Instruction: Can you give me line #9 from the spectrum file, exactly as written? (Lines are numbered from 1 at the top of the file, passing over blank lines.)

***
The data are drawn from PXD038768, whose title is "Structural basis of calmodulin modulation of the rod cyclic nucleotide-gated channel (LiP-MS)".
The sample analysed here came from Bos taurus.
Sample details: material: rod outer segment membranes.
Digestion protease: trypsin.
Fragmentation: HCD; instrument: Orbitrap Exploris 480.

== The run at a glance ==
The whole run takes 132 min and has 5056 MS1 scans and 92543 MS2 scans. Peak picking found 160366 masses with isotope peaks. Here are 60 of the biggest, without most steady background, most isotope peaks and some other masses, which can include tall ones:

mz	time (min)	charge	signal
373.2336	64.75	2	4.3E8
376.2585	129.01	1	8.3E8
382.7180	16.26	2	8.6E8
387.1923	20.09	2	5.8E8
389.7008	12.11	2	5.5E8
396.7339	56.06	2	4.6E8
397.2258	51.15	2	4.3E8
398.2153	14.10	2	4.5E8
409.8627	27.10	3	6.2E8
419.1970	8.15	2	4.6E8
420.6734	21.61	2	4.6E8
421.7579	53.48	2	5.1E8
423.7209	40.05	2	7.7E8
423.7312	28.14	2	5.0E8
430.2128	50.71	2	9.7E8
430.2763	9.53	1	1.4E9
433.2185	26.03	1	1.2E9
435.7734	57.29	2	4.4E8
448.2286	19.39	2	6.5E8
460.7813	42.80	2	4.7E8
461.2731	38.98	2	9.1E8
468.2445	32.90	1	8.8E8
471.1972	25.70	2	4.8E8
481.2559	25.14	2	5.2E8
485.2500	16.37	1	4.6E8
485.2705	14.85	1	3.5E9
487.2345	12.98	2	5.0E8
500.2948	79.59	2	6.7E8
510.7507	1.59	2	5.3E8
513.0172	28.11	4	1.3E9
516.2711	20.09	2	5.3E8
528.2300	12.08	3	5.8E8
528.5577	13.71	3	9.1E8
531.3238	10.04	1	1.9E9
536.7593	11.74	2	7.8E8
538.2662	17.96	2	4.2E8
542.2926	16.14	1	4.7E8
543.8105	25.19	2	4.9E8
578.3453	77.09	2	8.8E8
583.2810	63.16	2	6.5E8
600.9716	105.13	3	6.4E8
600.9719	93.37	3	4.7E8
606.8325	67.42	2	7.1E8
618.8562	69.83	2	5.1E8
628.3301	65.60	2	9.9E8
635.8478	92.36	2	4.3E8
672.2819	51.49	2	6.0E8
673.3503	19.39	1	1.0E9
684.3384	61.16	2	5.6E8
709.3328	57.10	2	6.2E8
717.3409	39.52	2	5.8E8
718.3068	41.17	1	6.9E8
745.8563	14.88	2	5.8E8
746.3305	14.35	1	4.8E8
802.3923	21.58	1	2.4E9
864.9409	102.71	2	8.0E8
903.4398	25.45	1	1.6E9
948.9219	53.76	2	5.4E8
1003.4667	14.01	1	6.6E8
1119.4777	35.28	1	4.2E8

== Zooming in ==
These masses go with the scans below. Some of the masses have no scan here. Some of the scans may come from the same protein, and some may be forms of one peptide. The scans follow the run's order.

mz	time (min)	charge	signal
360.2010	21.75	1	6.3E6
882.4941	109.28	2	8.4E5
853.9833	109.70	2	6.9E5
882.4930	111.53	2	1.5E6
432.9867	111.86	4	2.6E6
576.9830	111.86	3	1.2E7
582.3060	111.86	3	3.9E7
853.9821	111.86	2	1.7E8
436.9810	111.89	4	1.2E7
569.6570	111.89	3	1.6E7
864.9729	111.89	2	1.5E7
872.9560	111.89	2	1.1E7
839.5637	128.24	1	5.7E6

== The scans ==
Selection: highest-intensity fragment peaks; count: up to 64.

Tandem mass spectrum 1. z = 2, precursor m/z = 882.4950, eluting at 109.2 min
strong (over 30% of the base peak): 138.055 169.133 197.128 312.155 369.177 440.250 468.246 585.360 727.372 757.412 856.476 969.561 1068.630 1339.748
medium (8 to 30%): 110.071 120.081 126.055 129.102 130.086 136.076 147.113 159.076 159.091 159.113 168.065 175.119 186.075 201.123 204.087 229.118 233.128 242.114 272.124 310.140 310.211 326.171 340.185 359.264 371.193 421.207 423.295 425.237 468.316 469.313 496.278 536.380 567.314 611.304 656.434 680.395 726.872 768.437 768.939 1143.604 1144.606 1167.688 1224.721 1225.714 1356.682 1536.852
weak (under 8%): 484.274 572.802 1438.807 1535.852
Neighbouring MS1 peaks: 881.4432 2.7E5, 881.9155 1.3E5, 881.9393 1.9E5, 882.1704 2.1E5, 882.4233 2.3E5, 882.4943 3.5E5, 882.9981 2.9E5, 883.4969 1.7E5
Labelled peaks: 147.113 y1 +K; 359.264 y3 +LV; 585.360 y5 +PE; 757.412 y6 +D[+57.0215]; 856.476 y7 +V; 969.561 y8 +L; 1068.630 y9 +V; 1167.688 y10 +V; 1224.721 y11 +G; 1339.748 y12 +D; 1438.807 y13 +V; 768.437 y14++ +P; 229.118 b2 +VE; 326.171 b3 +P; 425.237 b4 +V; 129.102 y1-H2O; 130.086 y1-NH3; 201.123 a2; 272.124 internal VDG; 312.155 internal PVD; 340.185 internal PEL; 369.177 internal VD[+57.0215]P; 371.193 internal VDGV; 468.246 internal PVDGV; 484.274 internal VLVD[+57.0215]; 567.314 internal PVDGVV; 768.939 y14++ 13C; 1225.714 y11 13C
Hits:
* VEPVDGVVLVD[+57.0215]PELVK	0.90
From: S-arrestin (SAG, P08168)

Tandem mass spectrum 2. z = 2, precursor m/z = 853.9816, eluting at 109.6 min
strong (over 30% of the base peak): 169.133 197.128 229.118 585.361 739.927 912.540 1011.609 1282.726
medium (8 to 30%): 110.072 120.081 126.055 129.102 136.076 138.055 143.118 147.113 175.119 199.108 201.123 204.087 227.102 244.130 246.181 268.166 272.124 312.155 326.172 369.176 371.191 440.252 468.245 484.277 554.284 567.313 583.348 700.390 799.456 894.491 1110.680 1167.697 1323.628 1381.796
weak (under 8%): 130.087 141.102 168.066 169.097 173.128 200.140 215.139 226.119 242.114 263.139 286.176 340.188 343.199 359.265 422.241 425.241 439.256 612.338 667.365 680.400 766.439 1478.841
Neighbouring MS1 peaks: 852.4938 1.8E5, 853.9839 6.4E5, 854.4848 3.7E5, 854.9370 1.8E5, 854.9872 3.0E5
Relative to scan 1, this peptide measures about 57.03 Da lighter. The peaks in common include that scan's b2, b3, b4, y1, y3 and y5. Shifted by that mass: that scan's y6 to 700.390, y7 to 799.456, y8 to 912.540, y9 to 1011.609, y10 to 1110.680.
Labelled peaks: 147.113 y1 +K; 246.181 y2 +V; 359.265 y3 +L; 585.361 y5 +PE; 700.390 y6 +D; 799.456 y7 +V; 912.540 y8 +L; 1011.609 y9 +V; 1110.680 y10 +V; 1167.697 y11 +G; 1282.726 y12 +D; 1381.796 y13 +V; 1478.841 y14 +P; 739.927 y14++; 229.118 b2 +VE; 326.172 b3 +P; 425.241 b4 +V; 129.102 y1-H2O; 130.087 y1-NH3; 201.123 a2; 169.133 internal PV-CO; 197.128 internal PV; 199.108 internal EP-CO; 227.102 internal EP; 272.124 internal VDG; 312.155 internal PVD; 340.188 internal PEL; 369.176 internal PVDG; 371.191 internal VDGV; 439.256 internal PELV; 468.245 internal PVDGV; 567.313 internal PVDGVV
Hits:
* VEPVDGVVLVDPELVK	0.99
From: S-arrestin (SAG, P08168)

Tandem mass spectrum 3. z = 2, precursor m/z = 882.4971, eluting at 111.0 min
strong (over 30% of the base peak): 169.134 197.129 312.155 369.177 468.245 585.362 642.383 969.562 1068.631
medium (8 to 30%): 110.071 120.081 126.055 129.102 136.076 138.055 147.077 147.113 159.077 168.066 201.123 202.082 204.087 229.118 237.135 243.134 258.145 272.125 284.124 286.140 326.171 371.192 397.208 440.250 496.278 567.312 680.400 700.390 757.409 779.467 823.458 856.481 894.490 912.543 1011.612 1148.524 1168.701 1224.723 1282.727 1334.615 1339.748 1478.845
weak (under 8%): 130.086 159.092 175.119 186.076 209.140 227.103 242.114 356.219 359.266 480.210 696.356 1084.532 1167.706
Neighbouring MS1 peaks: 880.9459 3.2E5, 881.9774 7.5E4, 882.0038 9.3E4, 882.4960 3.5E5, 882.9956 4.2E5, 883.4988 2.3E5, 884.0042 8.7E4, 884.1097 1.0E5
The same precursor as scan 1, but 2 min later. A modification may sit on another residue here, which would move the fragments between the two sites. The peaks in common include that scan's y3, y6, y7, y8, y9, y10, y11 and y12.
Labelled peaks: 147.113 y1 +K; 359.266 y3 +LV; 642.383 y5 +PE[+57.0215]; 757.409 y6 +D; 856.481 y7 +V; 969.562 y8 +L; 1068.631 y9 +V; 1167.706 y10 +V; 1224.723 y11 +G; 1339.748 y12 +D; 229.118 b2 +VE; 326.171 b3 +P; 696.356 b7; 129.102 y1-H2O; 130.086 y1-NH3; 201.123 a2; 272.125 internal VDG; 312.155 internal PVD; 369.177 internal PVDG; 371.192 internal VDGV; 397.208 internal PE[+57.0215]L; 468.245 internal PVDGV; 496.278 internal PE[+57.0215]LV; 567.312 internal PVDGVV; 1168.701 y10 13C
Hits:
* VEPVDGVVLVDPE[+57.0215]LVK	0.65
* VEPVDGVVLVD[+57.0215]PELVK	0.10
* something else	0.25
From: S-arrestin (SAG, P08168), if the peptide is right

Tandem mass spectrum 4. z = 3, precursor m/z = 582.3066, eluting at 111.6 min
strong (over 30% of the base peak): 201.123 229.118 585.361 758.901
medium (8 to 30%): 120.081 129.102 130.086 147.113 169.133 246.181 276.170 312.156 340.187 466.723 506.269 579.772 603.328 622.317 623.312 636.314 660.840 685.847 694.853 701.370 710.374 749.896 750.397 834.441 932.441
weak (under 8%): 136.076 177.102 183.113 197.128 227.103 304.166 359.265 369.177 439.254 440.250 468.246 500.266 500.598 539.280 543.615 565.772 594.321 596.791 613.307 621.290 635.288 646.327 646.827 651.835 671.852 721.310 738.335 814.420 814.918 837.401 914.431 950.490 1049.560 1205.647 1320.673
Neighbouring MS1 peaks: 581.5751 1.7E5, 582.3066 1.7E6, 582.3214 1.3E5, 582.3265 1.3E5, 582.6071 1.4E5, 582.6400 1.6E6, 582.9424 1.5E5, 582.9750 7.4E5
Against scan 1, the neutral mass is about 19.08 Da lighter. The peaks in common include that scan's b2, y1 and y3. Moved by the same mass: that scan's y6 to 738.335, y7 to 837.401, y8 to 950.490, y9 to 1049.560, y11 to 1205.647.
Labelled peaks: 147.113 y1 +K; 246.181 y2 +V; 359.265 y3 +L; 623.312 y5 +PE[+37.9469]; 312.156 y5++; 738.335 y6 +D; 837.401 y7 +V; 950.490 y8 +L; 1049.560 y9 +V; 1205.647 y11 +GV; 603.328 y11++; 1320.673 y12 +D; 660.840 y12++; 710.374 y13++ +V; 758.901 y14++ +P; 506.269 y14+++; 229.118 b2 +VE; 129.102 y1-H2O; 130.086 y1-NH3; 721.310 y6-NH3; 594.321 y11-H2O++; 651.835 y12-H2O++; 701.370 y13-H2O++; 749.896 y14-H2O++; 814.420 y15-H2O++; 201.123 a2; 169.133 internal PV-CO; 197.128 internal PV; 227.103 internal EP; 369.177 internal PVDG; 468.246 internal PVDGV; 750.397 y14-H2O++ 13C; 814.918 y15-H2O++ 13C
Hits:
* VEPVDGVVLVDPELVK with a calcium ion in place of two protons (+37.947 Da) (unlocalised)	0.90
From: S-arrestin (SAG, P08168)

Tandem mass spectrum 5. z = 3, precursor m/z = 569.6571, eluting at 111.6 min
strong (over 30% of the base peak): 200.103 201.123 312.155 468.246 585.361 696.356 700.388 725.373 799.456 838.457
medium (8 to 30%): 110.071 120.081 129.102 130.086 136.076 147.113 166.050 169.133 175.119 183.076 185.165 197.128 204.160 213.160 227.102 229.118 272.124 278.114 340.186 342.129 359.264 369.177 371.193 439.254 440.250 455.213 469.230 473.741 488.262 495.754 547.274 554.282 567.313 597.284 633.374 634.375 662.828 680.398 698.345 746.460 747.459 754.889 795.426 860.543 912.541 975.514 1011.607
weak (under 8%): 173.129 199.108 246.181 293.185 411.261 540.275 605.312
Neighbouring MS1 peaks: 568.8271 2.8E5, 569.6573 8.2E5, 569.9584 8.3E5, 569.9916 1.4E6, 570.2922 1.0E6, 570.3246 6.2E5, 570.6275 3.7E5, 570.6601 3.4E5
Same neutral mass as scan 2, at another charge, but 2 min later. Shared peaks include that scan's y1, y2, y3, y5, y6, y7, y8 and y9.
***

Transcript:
373.2336	64.75	2	4.3E8